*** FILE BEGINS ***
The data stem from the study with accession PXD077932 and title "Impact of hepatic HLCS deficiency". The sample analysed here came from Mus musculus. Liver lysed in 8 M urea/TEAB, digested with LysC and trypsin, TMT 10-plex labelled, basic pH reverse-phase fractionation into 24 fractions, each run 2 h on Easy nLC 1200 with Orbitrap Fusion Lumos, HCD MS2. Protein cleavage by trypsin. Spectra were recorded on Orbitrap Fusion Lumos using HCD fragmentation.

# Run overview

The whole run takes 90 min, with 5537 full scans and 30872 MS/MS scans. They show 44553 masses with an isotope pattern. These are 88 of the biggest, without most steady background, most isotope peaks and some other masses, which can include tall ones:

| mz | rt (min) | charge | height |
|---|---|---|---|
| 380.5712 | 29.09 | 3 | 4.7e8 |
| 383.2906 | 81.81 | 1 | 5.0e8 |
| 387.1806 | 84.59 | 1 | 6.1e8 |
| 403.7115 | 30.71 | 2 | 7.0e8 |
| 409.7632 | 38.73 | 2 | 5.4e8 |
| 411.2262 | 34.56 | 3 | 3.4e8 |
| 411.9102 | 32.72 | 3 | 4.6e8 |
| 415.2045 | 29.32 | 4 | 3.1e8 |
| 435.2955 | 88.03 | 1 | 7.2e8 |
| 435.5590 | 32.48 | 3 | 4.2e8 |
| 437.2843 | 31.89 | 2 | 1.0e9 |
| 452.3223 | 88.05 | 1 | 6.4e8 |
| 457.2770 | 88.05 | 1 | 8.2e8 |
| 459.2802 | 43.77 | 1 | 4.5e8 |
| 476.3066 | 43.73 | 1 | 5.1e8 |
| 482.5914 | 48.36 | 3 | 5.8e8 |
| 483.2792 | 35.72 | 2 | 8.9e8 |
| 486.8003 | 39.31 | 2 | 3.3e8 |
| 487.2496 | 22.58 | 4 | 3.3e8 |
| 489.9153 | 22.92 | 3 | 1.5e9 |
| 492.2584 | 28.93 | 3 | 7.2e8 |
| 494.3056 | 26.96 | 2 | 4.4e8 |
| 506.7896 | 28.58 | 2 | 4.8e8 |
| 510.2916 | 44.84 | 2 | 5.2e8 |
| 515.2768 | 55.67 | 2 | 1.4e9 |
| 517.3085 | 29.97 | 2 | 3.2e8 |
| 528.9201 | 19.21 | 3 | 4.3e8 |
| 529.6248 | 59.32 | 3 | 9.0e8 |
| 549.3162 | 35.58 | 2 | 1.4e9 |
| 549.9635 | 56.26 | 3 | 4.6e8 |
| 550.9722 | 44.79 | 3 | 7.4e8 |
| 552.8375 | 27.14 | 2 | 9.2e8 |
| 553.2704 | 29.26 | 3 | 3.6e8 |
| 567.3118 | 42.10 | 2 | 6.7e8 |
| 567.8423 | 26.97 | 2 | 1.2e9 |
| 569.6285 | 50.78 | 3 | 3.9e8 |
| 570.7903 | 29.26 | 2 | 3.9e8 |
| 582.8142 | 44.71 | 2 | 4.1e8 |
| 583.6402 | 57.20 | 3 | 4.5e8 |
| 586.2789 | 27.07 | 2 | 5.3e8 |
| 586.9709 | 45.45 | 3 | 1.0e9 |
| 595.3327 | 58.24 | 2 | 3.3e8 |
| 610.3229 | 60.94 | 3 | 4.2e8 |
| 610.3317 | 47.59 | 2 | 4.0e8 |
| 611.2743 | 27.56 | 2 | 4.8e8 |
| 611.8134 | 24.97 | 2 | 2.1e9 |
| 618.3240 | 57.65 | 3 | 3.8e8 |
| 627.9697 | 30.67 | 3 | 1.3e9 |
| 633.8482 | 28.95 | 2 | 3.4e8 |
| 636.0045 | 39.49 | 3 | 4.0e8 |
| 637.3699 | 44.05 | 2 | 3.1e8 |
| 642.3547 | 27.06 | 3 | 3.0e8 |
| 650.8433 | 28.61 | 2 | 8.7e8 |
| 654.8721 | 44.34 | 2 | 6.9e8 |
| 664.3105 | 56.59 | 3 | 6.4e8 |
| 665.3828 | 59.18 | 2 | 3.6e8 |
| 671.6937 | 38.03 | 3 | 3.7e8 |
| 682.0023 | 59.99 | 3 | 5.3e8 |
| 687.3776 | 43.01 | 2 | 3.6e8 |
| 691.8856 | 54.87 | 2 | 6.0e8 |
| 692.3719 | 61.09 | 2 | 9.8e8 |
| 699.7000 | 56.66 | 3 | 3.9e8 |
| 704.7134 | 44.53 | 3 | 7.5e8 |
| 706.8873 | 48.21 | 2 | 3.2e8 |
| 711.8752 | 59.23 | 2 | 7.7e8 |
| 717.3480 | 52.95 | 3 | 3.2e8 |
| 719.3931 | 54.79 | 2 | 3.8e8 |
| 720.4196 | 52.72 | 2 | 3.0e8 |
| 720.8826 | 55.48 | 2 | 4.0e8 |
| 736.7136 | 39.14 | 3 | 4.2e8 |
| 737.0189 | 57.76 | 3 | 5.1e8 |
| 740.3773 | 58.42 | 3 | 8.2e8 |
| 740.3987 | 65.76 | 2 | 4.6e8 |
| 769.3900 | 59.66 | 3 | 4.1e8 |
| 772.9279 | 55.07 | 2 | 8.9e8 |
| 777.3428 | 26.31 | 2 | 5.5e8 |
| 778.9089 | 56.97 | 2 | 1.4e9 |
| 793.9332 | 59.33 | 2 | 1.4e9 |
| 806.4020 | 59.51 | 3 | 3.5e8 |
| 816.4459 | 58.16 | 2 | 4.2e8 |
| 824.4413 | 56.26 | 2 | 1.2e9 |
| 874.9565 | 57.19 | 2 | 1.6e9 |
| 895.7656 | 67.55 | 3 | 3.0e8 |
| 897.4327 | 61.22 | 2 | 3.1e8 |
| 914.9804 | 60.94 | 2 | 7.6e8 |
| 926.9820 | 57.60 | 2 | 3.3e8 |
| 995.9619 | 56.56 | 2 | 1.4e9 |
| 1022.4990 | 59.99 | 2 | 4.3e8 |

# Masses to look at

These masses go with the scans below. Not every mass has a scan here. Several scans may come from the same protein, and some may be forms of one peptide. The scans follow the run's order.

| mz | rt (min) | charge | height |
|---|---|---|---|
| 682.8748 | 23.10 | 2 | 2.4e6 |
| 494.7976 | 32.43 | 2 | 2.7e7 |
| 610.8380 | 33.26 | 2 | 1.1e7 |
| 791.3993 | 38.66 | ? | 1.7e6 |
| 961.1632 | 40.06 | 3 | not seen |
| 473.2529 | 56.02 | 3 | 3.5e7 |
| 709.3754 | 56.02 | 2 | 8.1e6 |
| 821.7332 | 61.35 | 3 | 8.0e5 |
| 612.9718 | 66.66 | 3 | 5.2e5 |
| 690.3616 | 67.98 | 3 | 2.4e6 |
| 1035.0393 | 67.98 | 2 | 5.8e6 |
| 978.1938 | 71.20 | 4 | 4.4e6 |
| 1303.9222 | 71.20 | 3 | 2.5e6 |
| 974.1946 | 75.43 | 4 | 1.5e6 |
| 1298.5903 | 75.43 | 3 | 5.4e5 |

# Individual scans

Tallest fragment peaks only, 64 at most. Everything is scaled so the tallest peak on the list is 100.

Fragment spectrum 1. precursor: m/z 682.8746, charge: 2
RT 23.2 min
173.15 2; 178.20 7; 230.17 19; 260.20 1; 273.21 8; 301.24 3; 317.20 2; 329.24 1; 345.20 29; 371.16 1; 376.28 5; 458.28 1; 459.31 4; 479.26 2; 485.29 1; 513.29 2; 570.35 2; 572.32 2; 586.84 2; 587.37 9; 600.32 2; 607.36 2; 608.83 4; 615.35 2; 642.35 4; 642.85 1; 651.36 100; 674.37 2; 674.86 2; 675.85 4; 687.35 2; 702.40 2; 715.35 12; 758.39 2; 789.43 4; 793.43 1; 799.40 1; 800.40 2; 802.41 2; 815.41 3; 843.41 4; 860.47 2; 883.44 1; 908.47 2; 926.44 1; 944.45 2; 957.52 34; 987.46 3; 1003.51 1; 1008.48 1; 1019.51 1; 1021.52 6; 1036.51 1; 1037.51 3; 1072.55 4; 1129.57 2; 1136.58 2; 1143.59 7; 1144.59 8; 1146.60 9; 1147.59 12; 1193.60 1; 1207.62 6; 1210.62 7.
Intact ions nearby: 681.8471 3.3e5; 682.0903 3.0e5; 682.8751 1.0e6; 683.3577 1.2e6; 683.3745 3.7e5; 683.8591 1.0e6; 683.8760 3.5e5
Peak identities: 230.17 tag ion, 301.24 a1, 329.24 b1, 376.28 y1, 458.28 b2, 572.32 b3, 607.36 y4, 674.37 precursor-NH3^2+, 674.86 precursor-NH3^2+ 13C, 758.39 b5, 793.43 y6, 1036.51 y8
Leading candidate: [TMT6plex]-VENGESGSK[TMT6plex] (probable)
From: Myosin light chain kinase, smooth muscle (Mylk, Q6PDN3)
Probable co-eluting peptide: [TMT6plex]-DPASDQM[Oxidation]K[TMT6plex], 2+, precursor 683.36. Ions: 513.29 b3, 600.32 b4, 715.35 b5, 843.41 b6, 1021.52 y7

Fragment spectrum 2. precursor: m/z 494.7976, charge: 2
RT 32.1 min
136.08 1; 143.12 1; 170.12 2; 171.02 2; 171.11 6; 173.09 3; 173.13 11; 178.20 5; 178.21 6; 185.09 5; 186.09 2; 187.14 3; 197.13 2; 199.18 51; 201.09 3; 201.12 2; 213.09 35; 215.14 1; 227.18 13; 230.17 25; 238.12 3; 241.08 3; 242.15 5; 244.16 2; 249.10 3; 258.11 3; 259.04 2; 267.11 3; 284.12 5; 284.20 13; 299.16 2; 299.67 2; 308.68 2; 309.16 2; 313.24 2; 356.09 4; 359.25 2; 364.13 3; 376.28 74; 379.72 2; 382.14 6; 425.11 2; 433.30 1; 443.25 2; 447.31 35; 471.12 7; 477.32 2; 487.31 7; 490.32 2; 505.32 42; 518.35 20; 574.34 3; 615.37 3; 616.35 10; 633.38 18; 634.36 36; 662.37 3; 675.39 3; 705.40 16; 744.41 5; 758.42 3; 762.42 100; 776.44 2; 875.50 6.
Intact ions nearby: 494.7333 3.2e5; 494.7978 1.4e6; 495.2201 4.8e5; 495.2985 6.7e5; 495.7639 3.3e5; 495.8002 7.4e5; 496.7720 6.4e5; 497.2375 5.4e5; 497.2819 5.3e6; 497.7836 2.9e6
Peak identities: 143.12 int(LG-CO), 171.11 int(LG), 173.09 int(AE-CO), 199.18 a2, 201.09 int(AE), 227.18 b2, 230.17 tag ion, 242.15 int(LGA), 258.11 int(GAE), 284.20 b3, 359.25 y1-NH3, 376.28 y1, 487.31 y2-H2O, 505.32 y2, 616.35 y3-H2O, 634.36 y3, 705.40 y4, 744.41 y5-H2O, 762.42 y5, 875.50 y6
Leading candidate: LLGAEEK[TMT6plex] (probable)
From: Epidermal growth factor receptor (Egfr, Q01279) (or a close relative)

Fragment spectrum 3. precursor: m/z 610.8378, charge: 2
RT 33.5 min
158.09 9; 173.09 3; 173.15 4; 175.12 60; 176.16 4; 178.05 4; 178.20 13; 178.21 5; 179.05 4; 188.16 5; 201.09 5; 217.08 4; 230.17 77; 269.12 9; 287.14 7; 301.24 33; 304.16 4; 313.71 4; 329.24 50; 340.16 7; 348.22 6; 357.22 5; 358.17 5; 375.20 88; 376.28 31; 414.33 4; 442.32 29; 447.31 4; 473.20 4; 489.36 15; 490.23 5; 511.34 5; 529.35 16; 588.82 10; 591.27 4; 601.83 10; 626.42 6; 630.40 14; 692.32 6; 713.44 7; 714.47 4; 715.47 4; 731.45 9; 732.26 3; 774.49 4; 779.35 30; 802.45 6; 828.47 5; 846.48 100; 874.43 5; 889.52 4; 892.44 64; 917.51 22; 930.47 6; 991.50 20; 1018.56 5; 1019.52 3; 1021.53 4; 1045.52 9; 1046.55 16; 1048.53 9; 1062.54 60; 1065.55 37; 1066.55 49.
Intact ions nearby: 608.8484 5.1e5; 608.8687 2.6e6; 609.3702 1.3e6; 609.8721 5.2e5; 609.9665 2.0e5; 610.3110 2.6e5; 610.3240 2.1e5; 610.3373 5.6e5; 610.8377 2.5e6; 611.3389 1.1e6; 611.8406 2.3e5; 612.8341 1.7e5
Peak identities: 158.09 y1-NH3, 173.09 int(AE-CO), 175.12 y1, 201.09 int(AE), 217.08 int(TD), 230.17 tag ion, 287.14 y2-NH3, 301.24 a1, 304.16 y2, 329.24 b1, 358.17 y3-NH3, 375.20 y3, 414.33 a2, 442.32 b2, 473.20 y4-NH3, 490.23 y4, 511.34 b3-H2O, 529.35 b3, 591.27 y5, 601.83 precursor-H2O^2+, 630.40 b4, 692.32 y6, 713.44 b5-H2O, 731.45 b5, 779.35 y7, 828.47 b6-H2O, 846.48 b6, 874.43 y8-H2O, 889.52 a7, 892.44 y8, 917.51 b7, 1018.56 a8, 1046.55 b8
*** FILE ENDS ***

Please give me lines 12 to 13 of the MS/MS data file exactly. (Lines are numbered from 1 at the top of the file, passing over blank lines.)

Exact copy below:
| 411.9102 | 32.72 | 3 | 4.6e8 |
| 415.2045 | 29.32 | 4 | 3.1e8 |